Richard Owen's practice embraces still and moving photography.
His work explores the problems and complexities of the human condition through personal/cultural relationships and conceived notions of identity, sexuality and gender. He aims to focus on moments in isolation outside of the 'event' or narrative. In shifting the weight of an image to after the event he allows us to examine the moment. The pause before or after the moment is heavy with potential attempting to disrupt the viewer's engagement with the narrative.
Owen’s work focuses on details and fragments of things that happen as asides or that exist on the periphery of an event. The installation at g39 is filled with a sense of something about to happen with the viewer held in extended pauses between images of an unmade bed in a sun-filled room. The large-scale projected image comes and goes occasionally leaving the viewer in darkness and expectation. This poignant image is accompanied by a lyrical piece of text entitled Things gone and things still here. Owen states:
‘I see my work as focusing on moments other than ‘the event’. I am interested in the end of narratives / dialogues, pauses, periods of rest and hesitation (possible resignation). By focusing on details and fragments that may disturb, puzzle or trigger recognition I attempt to disrupt the viewers’ engagement with the narrative. In my artwork two processes predominate: the juxtaposition of disparate images and texts, both found and personal, resulting in a poetic accident (ambiguously decipherable) and the attempt to restage found imagery which inevitably becomes something new (and more interesting). A central aspect to my practice is to maintain a balance between intention and accident. I believe in the importance of imagination.’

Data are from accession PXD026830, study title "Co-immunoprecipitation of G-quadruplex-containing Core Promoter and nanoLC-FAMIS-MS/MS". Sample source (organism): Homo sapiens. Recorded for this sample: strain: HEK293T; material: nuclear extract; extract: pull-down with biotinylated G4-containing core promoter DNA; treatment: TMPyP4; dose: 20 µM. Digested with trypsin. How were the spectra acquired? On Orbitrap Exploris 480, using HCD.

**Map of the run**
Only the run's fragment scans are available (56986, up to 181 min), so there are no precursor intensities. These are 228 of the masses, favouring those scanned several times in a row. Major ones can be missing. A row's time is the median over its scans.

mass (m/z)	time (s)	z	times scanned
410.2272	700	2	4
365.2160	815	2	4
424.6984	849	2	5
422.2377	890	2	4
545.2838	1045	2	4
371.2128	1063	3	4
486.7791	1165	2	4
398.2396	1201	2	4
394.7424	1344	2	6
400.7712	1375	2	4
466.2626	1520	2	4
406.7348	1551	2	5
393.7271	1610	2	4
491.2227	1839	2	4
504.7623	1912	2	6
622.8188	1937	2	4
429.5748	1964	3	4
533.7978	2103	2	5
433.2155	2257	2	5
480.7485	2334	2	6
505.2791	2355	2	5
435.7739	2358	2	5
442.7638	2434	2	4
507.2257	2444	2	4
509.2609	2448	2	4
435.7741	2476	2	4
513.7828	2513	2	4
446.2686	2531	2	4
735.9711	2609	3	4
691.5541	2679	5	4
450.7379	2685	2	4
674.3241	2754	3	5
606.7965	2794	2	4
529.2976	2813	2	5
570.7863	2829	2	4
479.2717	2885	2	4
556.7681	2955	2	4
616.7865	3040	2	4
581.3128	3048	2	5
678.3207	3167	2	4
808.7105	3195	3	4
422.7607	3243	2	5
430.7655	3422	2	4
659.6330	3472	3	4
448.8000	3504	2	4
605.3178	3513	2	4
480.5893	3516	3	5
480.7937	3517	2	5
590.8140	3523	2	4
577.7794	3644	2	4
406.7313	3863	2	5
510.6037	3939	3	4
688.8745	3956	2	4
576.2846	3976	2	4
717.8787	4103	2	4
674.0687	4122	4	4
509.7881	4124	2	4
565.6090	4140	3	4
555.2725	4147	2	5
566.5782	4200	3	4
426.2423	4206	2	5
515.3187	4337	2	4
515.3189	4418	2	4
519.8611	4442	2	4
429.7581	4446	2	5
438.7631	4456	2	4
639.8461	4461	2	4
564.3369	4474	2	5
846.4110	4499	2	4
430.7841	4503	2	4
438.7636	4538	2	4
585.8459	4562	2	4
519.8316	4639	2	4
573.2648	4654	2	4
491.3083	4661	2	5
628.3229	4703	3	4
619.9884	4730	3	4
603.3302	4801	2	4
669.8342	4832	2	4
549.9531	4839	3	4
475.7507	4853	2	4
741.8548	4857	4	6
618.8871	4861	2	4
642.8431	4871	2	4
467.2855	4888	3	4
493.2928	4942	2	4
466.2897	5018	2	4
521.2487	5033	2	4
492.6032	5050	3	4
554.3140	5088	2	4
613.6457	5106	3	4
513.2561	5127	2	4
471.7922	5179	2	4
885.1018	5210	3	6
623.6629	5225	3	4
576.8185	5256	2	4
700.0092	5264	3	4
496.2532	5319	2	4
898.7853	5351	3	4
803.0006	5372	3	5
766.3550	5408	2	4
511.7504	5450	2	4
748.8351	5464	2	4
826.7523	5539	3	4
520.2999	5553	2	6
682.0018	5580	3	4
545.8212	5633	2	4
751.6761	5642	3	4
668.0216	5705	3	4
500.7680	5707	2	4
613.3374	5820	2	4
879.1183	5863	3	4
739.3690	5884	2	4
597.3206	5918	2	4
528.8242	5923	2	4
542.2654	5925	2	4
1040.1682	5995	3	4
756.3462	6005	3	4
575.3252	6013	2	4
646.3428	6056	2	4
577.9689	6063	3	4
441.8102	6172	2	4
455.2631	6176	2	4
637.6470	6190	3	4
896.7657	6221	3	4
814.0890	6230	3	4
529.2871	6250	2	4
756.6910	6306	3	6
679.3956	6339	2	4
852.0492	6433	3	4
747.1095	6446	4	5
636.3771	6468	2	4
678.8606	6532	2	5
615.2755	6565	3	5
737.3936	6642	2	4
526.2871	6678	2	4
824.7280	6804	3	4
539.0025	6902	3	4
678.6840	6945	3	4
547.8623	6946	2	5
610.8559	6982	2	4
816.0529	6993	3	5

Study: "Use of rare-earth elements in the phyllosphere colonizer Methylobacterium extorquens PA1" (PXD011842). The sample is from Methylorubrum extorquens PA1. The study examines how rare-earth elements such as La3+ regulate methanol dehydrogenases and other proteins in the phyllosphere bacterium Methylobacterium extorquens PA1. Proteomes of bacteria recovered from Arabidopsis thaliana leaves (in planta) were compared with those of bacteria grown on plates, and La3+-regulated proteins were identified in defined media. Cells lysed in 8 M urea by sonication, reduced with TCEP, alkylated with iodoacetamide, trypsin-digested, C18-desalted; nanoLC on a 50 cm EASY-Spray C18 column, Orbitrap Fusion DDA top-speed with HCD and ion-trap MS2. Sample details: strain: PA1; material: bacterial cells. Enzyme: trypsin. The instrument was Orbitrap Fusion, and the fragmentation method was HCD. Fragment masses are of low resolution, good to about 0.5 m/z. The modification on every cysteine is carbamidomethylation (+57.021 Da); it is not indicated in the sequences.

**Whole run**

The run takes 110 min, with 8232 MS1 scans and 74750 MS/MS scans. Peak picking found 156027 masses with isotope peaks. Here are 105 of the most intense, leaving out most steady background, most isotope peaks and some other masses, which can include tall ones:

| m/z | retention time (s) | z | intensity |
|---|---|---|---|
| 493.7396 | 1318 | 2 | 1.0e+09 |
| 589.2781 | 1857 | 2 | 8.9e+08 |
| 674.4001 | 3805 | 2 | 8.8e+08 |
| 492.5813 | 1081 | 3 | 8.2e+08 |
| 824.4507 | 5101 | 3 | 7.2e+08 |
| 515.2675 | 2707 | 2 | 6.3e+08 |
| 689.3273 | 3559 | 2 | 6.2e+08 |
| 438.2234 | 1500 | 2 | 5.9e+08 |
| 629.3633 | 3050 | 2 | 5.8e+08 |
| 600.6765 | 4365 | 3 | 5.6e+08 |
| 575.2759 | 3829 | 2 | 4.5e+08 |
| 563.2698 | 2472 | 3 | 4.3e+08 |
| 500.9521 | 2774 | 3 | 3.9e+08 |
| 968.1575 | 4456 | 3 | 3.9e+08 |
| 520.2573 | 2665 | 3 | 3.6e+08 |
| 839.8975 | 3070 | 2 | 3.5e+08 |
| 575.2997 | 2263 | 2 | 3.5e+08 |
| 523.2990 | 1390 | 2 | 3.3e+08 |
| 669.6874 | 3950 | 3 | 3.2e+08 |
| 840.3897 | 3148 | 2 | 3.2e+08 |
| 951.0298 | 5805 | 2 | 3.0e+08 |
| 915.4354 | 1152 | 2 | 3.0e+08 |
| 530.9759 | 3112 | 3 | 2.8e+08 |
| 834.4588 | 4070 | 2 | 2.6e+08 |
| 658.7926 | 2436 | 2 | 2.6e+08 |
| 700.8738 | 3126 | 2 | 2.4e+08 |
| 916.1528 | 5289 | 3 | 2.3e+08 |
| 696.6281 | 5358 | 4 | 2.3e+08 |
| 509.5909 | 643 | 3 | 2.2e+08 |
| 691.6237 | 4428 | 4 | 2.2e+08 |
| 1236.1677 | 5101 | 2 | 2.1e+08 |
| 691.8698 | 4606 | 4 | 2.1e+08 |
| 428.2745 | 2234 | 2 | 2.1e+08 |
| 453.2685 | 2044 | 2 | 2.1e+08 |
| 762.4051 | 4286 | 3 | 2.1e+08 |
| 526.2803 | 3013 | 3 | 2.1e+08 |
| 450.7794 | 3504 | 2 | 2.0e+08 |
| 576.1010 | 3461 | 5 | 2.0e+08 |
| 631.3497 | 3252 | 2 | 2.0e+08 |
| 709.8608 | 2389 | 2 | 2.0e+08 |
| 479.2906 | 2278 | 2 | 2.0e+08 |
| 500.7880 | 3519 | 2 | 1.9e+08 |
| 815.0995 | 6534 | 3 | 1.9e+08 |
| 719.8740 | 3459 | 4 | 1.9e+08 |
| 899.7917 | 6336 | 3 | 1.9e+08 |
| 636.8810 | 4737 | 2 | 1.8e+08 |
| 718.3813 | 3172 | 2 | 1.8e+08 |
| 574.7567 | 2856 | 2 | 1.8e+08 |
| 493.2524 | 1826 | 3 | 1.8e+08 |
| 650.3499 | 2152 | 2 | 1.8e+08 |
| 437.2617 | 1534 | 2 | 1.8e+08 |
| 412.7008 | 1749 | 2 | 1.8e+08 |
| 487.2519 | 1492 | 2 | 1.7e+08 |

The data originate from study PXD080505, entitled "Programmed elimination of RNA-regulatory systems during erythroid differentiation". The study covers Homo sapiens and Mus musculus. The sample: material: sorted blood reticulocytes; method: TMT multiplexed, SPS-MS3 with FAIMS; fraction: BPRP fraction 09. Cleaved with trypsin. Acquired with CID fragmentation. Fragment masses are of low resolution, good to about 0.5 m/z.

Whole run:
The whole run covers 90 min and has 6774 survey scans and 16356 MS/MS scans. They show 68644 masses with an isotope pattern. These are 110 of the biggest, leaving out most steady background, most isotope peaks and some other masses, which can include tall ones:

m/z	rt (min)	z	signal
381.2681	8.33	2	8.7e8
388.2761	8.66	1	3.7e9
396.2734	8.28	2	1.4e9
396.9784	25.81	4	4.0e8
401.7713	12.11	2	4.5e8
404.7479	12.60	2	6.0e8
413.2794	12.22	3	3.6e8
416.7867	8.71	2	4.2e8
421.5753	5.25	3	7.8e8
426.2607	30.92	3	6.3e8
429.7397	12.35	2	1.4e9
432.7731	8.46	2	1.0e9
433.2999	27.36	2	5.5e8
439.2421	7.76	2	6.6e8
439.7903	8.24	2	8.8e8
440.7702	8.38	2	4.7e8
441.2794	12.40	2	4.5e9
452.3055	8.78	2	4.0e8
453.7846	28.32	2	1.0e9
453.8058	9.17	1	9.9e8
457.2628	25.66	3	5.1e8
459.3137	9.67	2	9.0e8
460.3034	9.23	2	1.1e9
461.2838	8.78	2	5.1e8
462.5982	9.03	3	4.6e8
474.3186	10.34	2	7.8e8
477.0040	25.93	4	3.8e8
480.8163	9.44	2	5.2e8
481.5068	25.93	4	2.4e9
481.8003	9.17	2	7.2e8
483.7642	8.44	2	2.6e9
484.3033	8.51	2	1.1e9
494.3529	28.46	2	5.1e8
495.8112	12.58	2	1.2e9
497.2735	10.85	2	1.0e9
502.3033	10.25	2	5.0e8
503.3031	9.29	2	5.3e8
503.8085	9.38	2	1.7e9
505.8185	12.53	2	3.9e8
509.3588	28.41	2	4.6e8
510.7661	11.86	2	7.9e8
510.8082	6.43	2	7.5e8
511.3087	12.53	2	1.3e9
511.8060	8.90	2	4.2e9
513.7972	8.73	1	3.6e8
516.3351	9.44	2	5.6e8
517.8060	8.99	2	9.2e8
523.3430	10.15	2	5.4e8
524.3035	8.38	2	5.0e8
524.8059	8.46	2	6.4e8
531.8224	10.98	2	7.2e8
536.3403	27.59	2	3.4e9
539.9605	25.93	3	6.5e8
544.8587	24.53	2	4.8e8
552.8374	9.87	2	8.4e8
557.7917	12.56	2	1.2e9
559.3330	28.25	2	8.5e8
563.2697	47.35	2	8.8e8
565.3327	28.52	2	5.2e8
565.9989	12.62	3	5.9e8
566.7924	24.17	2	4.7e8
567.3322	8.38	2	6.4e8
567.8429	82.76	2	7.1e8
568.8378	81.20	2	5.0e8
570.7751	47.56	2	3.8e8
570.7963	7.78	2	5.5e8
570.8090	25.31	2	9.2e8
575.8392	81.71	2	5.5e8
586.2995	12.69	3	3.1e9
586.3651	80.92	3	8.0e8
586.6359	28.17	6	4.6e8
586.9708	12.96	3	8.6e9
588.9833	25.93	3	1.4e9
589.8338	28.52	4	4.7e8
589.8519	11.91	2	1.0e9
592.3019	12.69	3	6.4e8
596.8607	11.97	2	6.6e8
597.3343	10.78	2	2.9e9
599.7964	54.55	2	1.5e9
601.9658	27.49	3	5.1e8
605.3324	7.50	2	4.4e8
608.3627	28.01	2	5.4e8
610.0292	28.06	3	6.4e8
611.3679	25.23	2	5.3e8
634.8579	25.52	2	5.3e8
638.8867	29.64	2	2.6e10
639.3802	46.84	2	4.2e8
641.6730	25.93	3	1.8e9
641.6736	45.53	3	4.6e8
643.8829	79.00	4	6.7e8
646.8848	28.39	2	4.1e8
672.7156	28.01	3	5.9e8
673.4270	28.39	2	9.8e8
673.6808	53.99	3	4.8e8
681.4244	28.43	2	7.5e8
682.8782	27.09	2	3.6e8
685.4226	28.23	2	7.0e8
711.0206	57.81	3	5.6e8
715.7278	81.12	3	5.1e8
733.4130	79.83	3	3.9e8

Originally from Llanharan, Richard Owen is currently living and working in London and continuing to make his own work.